The profound depletion of γδ T cells and Trm in the mucosa of CRC patients that we describe here suggests that there is an inherent susceptibility to tumorigenesis in these patients, linked to environmental or microbiota-related factors. Most patients were experiencing primary disease and had not received treatment with immunosuppressive agents or other medications that may have confounded the data, with the exception of pre-surgical antibiotic therapy. However, the latter was administered within the 24 h prior to surgery so may not have impacted mucosal populations. Our observations that a similar paucity of IEL is seen in IBD patients, who are at increased risk of CRC, suggests that maintaining populations of γδ T cells and Trm at levels seen in healthy individuals is essential for maintaining homeostasis, blocking cell transformation and preventing inappropriate inflammation. Importantly, the expression of regulatory T cell molecules CD39 and CD73 on γδ T cells and Trm, including CD4 Trm in LPL, was reduced in CRC patients, strengthening the inference that immune barrier function and homeostasis are compromised in those developing CRC. The altered phenotype of mucosal CD4 T cells may also contribute to the dysregulation in B cell responses, since these depend on CD4 T cell “help,” balanced by CD4 regulatory T cell activity. γδ T cells are also known to have regulatory function which may balance their potent cytotoxic functions when present in tumor tissue [32] [33]. These regulatory activities may suppress microbiota-dependent inflammation through the degradation of extracellular ATP released by microbes and activated immunocytes [34] [35] [36], which we speculate also protects from parainflammation.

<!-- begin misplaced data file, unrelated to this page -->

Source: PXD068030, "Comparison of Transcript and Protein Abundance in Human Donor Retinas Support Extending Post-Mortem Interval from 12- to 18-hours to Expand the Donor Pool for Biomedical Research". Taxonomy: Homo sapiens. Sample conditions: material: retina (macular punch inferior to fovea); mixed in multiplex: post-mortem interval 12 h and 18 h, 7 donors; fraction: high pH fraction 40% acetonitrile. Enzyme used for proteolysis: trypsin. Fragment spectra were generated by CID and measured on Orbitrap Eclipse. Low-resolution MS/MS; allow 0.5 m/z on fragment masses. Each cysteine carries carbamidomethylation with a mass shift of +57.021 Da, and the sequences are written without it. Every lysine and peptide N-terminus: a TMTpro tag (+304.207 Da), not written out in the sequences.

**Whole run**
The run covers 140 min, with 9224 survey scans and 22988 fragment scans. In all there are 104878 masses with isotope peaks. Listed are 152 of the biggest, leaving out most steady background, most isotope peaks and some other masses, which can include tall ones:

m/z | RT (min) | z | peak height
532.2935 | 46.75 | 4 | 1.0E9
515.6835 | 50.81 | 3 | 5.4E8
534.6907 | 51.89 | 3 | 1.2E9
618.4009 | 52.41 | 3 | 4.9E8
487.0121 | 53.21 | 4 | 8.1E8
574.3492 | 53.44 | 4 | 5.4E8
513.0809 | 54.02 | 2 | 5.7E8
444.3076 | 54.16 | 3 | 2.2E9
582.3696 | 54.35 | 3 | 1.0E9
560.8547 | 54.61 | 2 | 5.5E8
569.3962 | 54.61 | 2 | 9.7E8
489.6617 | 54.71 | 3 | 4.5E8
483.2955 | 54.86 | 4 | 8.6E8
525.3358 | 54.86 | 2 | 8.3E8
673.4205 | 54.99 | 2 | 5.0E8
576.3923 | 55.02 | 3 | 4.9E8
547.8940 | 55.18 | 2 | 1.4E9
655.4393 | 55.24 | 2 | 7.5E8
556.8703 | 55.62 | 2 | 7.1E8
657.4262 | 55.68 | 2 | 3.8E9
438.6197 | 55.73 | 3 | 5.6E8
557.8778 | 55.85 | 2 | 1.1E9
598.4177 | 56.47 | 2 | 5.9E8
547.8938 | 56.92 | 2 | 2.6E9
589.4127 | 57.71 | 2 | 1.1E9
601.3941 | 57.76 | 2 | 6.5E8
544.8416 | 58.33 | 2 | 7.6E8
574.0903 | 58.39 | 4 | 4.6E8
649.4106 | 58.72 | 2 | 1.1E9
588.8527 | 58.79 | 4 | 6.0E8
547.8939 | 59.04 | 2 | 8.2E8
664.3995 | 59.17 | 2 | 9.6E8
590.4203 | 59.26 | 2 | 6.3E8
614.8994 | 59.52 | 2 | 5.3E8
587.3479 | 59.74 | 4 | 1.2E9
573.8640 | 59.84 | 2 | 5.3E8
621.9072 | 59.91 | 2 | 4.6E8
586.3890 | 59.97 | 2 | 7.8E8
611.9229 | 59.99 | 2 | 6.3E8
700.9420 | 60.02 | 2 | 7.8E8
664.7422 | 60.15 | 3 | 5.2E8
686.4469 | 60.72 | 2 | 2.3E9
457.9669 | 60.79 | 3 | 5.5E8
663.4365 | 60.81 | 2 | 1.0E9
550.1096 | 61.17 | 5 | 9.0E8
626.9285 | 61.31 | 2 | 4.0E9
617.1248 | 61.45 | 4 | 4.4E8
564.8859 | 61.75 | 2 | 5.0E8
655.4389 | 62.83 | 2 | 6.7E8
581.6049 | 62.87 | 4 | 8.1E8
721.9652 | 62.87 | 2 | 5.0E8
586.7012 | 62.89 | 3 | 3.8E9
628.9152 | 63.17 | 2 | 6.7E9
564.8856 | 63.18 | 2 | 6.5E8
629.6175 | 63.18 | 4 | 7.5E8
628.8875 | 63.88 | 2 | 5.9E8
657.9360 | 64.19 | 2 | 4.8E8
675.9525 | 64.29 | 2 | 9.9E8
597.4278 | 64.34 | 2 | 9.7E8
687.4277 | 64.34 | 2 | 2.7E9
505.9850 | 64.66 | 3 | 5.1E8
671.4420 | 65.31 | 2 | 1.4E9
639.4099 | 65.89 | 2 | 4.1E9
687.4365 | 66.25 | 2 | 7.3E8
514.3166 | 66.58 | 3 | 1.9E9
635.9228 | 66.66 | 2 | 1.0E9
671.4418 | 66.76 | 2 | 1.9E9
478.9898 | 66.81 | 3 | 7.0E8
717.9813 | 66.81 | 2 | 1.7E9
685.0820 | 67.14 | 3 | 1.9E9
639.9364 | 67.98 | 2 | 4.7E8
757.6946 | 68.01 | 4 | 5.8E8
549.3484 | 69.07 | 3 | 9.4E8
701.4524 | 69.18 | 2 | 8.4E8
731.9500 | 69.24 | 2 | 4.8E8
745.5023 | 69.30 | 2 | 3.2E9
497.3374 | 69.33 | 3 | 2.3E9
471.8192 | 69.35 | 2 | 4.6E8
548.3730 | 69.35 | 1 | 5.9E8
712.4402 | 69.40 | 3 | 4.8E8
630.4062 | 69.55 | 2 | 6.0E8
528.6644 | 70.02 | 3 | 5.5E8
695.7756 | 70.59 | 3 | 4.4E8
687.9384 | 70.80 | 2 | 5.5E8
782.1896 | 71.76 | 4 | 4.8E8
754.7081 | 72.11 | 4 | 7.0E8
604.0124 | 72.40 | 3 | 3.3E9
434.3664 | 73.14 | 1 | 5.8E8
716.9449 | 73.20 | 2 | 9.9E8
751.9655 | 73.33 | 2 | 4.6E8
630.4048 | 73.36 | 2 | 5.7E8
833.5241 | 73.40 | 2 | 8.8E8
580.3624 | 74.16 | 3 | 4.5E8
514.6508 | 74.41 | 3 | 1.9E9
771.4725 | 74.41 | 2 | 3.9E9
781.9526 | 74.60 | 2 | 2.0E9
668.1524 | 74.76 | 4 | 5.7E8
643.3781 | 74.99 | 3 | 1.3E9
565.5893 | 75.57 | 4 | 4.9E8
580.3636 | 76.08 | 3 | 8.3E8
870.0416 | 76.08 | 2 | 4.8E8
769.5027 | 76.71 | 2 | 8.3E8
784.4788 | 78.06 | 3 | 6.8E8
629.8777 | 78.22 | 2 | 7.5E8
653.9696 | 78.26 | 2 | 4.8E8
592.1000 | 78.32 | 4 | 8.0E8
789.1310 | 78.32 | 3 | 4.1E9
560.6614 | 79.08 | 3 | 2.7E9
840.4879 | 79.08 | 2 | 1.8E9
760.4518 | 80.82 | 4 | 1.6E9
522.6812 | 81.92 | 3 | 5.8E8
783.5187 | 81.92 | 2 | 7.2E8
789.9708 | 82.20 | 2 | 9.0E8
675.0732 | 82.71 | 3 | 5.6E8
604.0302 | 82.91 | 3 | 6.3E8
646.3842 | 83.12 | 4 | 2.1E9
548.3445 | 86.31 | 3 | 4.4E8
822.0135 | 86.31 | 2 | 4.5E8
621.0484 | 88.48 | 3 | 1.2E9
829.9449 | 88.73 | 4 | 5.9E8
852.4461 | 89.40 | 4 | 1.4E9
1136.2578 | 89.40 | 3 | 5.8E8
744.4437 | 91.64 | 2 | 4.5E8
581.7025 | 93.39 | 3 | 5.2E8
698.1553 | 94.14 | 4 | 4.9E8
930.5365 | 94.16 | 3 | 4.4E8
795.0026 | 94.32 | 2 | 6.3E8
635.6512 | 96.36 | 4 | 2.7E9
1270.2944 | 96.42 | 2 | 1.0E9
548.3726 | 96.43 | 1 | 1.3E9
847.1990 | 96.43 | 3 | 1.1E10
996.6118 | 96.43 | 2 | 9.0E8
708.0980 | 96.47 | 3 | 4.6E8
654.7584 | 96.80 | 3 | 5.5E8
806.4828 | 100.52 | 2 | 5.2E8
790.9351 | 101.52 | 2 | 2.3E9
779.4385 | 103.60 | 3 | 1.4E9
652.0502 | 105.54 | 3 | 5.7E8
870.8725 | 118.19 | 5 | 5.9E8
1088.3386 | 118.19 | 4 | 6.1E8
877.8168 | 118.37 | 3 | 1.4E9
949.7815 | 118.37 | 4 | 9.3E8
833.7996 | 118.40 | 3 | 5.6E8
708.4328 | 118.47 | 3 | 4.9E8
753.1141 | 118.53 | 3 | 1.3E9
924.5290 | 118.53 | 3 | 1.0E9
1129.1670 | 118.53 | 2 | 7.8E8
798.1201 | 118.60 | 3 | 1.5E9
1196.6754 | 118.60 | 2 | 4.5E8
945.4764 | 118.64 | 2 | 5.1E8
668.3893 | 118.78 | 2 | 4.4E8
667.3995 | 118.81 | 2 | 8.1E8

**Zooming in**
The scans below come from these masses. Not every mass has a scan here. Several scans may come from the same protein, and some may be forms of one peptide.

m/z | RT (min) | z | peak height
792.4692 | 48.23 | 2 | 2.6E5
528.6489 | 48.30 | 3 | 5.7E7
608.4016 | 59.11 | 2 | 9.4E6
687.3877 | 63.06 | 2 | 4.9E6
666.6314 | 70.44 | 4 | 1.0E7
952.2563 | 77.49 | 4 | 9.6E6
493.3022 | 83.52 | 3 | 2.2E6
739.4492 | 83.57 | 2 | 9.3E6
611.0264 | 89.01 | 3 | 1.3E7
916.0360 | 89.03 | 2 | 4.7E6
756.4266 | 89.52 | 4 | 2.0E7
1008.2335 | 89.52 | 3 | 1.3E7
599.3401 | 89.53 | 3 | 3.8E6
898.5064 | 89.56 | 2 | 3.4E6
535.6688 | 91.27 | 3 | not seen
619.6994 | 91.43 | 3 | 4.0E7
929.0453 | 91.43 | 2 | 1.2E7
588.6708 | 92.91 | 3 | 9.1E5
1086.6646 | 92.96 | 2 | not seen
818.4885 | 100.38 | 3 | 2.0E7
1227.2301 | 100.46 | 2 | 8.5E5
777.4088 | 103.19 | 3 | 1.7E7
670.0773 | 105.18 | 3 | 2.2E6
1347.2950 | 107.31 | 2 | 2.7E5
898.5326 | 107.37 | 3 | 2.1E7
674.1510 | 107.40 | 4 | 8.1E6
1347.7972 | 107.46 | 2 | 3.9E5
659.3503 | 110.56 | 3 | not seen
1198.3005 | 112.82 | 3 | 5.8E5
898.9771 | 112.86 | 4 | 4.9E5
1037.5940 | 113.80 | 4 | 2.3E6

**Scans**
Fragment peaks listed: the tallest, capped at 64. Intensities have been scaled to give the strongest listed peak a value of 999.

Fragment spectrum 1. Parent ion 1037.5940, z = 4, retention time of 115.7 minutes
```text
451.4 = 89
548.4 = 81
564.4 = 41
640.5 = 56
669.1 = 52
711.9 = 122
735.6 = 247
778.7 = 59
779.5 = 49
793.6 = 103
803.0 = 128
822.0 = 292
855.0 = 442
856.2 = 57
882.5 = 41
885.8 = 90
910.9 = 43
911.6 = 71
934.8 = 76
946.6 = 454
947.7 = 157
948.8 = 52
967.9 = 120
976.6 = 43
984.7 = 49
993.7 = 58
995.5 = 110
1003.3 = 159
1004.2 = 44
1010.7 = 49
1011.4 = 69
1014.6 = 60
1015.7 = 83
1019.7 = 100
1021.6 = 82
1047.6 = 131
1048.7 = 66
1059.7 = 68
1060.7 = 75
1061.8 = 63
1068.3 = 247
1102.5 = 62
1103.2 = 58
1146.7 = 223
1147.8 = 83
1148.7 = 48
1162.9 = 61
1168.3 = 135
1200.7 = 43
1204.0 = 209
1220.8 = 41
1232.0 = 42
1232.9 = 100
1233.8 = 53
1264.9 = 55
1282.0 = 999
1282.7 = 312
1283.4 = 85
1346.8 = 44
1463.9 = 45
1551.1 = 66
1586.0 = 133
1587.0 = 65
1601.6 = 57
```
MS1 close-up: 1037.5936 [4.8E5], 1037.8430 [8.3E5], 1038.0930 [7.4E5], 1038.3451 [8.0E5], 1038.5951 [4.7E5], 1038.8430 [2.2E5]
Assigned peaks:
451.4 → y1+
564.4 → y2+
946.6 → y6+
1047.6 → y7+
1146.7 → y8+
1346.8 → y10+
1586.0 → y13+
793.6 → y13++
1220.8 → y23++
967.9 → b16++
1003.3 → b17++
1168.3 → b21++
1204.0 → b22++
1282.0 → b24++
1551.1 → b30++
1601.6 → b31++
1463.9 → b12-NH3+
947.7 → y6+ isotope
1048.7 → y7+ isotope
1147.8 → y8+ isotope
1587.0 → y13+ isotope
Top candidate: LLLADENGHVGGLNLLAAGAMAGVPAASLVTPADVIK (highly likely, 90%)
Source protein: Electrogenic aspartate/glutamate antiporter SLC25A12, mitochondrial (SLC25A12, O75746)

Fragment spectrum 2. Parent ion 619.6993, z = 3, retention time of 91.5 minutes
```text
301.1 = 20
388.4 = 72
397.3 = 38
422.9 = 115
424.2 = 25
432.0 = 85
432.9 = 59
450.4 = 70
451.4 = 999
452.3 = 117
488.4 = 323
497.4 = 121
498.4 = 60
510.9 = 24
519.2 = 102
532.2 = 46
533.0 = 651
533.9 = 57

Impaired immune barrier function has been described as a consequence of aging or inflammation and is associated with CRC [37]. Although inflammation seen in CRC patients is not accompanied by increased secretory IgA synthesis against mucosa-associated microbes, we detected a strong B cell activation signal in CRC that was comparable to that seen in IBD. It is therefore possible that there is increased translocation or sampling of microbes by DC in the mucosa prior to tumorigenesis, perhaps triggered by an altered microbiota with expanded pathobiont species. Increased access of microbial antigens to mucosa-associated lymphoid tissue and mesenteric lymph nodes could have resulted in the increased B cell memory responses to a variety of commensal species, as well as the global activation of circulating B cells that we describe in CRC. Increased memory B cells and plasmablasts have previously been reported in CRC and shown to be present in tumor infiltrates [38]. Furthermore, the ability of B cells to secrete pro-inflammatory cytokines implicates them as a direct mediator of parainflammation, although there are numerous other potential cellular sources of these cytokines which have not been identified [39].